'Must-see live band' doesn't disappoint
Blog post and photo by esteemed Alive Marketing Coordinator Sean Carter
Five thoughts on the Local Natives show on March 26 at the LC Pavillion.
-Nearly three years ago, I saw Local Natives with a buddy who insisted I check them out. Without hearing a single track beforehand, I became a fan based solely off of the band's live performance. Soon after, I familiarized myself with Gorilla Manor, and most recently Hummingbird, and have been patiently waiting for the opportunity to see them live again. Tuesday night, Local Natives played to a packed crowd at the LC Pavilion, completing their journey through the Promowest Live minor league system. "Last time we were here, we played in this little basement (it was, in fact, The Basement), and now we're up here playing for all of you … that's pretty cool," said guitarist/vocalist Taylor Rice midway through the band's 70 minute set.
-I was very anxious to see how the tracks off of Hummingbird would play out.Gorilla Manor has more of an uptempo, chamber-pop feel to it, while Hummingbird flows at a slower pace and is even somber at times. They kicked the show off with Hummingbird opener "You and I," and it was clear that the new record was meant to be heard live. At any time, you could get a sense of what each part of the five-piece (Local Natives is a four-piece, but had a touring bass player) was doing on stage. It felt like more five separate musicians than it did a collective band, which brought a breath of fresh air to a lot of the new tracks. This was most evident during their performance of "Mt. Washington," an acoustic track off of Hummingbird that could lull a baby to sleep. Every band member dove right in to the song, and picked things up a notch, turning it into one of more upbeat songs they played throughout the set.
-The tracks played off of Gorilla Manor were easily the crowd favorites. While there was an appreciation for the new tracks, I got the sense that everyone wanted to clap their hands and dance, waiting with baited breath for the likes of "Wide Eyes," "Airplanes," and "Sun Hands" (more on this song in a minute), which were all played. I was brought back to when I first saw Local Natives during the Gorilla Manor portions of the show, and I was reminded why this band is special. They seemed more in their element during these performances. Maybe they were feeding off the crowd, maybe those songs are second nature for them at this point. Either way, it is pop/rock music at its best. Catchy and real. Sometimes I wonder why bands like this aren't what we hear on Top-40 radio, but that's a different argument for another day.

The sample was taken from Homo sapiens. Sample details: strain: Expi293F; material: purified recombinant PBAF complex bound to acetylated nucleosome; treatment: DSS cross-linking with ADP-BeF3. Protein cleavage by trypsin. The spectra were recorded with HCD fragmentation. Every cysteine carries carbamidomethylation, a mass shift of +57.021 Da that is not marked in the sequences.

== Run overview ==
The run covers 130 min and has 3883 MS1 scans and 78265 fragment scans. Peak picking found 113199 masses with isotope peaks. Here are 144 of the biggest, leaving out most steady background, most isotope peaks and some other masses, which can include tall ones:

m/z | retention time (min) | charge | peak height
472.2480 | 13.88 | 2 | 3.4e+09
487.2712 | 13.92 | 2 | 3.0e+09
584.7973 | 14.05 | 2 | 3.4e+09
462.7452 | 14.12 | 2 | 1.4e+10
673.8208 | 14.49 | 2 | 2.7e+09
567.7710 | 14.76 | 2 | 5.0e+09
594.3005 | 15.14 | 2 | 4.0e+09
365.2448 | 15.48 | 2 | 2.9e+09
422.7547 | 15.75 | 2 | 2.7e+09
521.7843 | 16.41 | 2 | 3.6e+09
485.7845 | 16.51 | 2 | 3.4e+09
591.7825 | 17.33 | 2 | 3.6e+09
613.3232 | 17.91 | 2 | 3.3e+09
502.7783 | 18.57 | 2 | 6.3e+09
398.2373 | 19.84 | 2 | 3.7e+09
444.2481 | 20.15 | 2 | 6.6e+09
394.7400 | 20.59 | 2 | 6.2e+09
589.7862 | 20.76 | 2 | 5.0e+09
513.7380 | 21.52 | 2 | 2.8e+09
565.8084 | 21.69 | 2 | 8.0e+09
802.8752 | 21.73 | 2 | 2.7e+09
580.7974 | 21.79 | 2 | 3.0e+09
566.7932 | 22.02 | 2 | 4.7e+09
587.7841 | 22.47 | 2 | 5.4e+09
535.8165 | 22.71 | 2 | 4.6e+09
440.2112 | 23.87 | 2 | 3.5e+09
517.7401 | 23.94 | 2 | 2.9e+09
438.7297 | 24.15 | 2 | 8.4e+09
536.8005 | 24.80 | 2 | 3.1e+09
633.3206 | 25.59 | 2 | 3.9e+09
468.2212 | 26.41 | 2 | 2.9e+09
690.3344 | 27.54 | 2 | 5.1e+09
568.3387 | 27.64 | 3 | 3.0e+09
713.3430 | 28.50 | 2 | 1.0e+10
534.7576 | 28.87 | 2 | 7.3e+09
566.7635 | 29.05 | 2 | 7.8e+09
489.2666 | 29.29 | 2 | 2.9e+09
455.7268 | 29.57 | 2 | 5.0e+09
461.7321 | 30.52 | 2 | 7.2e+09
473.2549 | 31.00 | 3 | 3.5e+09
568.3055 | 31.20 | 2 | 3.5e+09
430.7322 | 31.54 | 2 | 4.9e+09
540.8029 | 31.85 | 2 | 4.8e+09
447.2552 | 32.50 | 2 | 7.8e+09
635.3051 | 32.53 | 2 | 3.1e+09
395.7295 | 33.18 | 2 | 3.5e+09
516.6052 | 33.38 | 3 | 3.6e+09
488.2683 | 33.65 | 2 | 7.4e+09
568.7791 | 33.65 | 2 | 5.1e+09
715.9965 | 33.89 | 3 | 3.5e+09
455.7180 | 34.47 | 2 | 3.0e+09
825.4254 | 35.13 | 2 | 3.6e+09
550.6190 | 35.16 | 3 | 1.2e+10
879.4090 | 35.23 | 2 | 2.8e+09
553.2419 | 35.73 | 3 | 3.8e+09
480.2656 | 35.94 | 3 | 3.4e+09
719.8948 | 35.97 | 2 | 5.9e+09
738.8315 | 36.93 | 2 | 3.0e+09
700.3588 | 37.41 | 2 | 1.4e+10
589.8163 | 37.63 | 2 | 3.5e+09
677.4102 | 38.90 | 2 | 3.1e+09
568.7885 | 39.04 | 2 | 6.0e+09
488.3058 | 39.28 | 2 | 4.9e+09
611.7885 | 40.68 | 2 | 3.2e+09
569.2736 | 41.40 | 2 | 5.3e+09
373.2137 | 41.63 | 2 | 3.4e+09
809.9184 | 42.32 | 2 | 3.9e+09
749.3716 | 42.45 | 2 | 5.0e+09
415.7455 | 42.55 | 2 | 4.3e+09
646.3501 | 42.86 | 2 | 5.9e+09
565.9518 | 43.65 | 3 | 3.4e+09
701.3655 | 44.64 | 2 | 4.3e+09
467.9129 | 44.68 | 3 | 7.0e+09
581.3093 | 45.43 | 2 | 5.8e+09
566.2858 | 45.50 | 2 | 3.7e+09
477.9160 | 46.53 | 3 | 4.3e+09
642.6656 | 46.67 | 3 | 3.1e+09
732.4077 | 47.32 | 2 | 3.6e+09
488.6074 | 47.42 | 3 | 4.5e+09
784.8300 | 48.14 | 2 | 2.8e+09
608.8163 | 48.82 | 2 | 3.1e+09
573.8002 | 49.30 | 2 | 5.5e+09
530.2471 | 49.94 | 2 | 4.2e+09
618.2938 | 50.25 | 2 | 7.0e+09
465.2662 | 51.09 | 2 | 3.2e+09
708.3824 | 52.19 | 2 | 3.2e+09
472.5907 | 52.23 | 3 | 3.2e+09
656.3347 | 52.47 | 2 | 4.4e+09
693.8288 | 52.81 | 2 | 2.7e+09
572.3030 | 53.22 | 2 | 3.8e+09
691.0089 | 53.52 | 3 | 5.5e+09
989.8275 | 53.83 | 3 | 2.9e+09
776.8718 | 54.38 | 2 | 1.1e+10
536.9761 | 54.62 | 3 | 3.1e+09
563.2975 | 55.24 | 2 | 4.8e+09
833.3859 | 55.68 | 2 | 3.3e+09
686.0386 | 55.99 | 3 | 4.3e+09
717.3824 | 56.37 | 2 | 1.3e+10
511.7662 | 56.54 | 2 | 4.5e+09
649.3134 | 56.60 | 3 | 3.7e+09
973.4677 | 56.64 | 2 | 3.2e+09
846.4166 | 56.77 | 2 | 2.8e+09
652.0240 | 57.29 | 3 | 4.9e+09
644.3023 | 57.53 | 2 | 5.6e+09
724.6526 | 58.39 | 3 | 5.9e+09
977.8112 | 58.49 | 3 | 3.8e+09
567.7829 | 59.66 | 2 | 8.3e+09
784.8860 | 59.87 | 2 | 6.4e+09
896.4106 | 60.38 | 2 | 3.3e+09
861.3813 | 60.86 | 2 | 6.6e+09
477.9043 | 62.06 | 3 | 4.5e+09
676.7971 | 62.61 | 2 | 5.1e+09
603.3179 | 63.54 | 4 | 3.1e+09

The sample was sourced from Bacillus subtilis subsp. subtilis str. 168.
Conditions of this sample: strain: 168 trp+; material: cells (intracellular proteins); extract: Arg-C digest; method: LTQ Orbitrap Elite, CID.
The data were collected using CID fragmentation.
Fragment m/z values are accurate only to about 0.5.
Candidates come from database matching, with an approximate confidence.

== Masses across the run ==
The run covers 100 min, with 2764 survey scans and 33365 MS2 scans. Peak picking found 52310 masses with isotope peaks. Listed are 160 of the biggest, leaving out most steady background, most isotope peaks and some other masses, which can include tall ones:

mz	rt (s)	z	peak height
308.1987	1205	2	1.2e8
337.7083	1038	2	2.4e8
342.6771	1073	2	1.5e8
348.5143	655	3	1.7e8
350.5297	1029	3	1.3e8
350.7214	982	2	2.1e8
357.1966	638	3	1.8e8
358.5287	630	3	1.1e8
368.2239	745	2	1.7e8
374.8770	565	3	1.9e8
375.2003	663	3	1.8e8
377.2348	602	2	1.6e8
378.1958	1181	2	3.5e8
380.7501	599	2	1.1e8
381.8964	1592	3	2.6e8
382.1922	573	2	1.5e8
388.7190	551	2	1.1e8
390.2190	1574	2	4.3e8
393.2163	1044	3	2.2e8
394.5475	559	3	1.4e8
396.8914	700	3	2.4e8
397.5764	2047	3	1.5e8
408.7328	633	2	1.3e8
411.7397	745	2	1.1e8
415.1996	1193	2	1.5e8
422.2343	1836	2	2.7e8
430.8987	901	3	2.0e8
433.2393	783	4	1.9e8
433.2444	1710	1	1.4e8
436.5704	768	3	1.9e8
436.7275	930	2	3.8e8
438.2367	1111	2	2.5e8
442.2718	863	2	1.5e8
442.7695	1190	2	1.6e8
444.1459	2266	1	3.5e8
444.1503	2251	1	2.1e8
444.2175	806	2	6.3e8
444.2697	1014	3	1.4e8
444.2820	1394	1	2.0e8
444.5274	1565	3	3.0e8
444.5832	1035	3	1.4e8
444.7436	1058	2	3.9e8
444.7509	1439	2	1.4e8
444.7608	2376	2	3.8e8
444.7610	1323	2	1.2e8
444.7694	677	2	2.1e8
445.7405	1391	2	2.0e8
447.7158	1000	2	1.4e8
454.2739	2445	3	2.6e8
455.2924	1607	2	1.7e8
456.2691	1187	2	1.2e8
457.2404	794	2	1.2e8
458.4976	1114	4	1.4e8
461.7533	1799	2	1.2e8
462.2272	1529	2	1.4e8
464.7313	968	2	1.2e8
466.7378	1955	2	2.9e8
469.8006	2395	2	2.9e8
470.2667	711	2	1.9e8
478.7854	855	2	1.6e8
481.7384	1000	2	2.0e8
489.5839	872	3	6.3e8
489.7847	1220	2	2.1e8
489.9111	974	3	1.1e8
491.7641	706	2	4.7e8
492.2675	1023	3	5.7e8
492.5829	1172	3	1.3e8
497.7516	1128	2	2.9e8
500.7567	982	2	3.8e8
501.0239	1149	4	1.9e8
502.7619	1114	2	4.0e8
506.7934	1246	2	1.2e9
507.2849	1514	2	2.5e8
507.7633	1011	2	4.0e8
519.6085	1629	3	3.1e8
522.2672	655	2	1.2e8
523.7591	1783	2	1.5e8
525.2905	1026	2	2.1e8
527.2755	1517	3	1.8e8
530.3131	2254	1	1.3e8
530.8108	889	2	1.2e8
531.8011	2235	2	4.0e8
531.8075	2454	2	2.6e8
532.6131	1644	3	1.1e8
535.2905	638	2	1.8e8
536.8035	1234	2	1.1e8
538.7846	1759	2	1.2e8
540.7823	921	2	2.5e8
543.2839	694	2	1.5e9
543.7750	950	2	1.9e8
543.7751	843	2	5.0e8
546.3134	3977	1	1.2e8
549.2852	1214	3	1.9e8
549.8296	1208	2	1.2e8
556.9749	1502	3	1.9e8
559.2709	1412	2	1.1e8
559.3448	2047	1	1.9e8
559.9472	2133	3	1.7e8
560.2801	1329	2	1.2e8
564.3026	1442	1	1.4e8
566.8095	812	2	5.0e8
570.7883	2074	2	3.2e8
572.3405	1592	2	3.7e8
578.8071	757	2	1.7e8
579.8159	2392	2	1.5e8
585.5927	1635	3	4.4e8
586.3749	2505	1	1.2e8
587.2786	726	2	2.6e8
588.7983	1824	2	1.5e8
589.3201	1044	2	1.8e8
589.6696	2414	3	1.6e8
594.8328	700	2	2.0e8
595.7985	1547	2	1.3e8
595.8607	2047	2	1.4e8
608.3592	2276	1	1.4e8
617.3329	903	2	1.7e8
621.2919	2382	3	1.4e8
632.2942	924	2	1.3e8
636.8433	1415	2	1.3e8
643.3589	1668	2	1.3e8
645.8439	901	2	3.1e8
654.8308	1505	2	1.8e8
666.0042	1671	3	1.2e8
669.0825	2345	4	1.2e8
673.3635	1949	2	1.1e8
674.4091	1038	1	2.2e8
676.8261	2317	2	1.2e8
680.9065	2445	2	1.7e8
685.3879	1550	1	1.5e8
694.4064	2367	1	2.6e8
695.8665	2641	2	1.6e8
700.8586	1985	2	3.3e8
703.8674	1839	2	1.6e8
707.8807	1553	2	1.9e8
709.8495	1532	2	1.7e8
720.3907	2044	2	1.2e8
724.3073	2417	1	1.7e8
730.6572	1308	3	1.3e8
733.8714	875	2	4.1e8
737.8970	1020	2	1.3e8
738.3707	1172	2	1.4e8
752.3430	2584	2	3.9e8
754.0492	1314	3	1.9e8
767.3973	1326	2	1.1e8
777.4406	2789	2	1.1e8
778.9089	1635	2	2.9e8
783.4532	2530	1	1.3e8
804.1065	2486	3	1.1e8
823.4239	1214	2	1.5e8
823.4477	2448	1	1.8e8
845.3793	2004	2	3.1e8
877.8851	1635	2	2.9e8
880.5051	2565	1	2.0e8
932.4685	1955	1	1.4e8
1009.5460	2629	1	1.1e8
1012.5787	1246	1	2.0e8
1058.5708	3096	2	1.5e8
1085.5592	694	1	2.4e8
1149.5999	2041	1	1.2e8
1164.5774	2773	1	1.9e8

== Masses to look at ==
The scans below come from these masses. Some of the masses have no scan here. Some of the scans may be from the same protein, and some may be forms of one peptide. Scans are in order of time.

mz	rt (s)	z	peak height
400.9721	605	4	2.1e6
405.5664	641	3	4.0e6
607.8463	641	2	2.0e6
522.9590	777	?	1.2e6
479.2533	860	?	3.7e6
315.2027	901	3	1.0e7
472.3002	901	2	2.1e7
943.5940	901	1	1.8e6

-I can't say it enough. This is a band you have to see live to appreciate. No member contributes more than the other. Three of the five members spent the night switching up responsibilities on stage between guitars, acoustics, percussions, vocals and keys. Rice and jack-of-all-trades Kelcey Ayer, tag team vocals with an assist from guitarist Ryan Hahn. The percussion is a popular instrument of choice for "indie" bands these days, but these guys did it right. They didn't sit up there and jimmy jangle around, but rather used it when necessary to add to the tribal-ish feel they're known for. Bottom line, they are great musicians and are impressive to watch.
-The encore ended with "Sun Hands," which is up there with one of the best songs I've ever heard live. It's what won me over the first time I saw them, and it was best part of last night's show. By far their heaviest track, you feel like you are in the middle of some sort of ritual that builds up to the best 10 seconds of the song where the entire bands stops playing their instruments, step away from their mics, and shout, "And when I can feel with my sun hands / I promise not to lose her again," twice before breaking in to a heavy jam session.I thought Rice's skeleton was going to literally jump out of his body as he convulsed with every chord strike from this point to the end of song. Leaving the show, I couldn't help but wonder why they don't write more songs like this, but then it hit me. "Sun Hands" is their anthem, and it should never be messed with. No matter what type of record they write, they will always have those five minutes with their fans that stands above everything else.
-They did not play "Warning Sign," which is a Talking Heads cover that ranks up there with covers that are almost as good as the original song. Kind of bummed about that.
-The bass line from "Wooly Mammoth" is still in my head.
-Standout songs were "You & I," "Wide Eyes," "Mt. Washington," "Bowery," and "Sun Hands."
-Why anyone would pay $20+ to talk during a show and drink overpriced beer is beyond me.
-Opener was the cute, guy/girl led, Superhumanoids. They were good I suppose. Look out for them in a Toyota/Apple/Target/etc. commercial soon.
You & I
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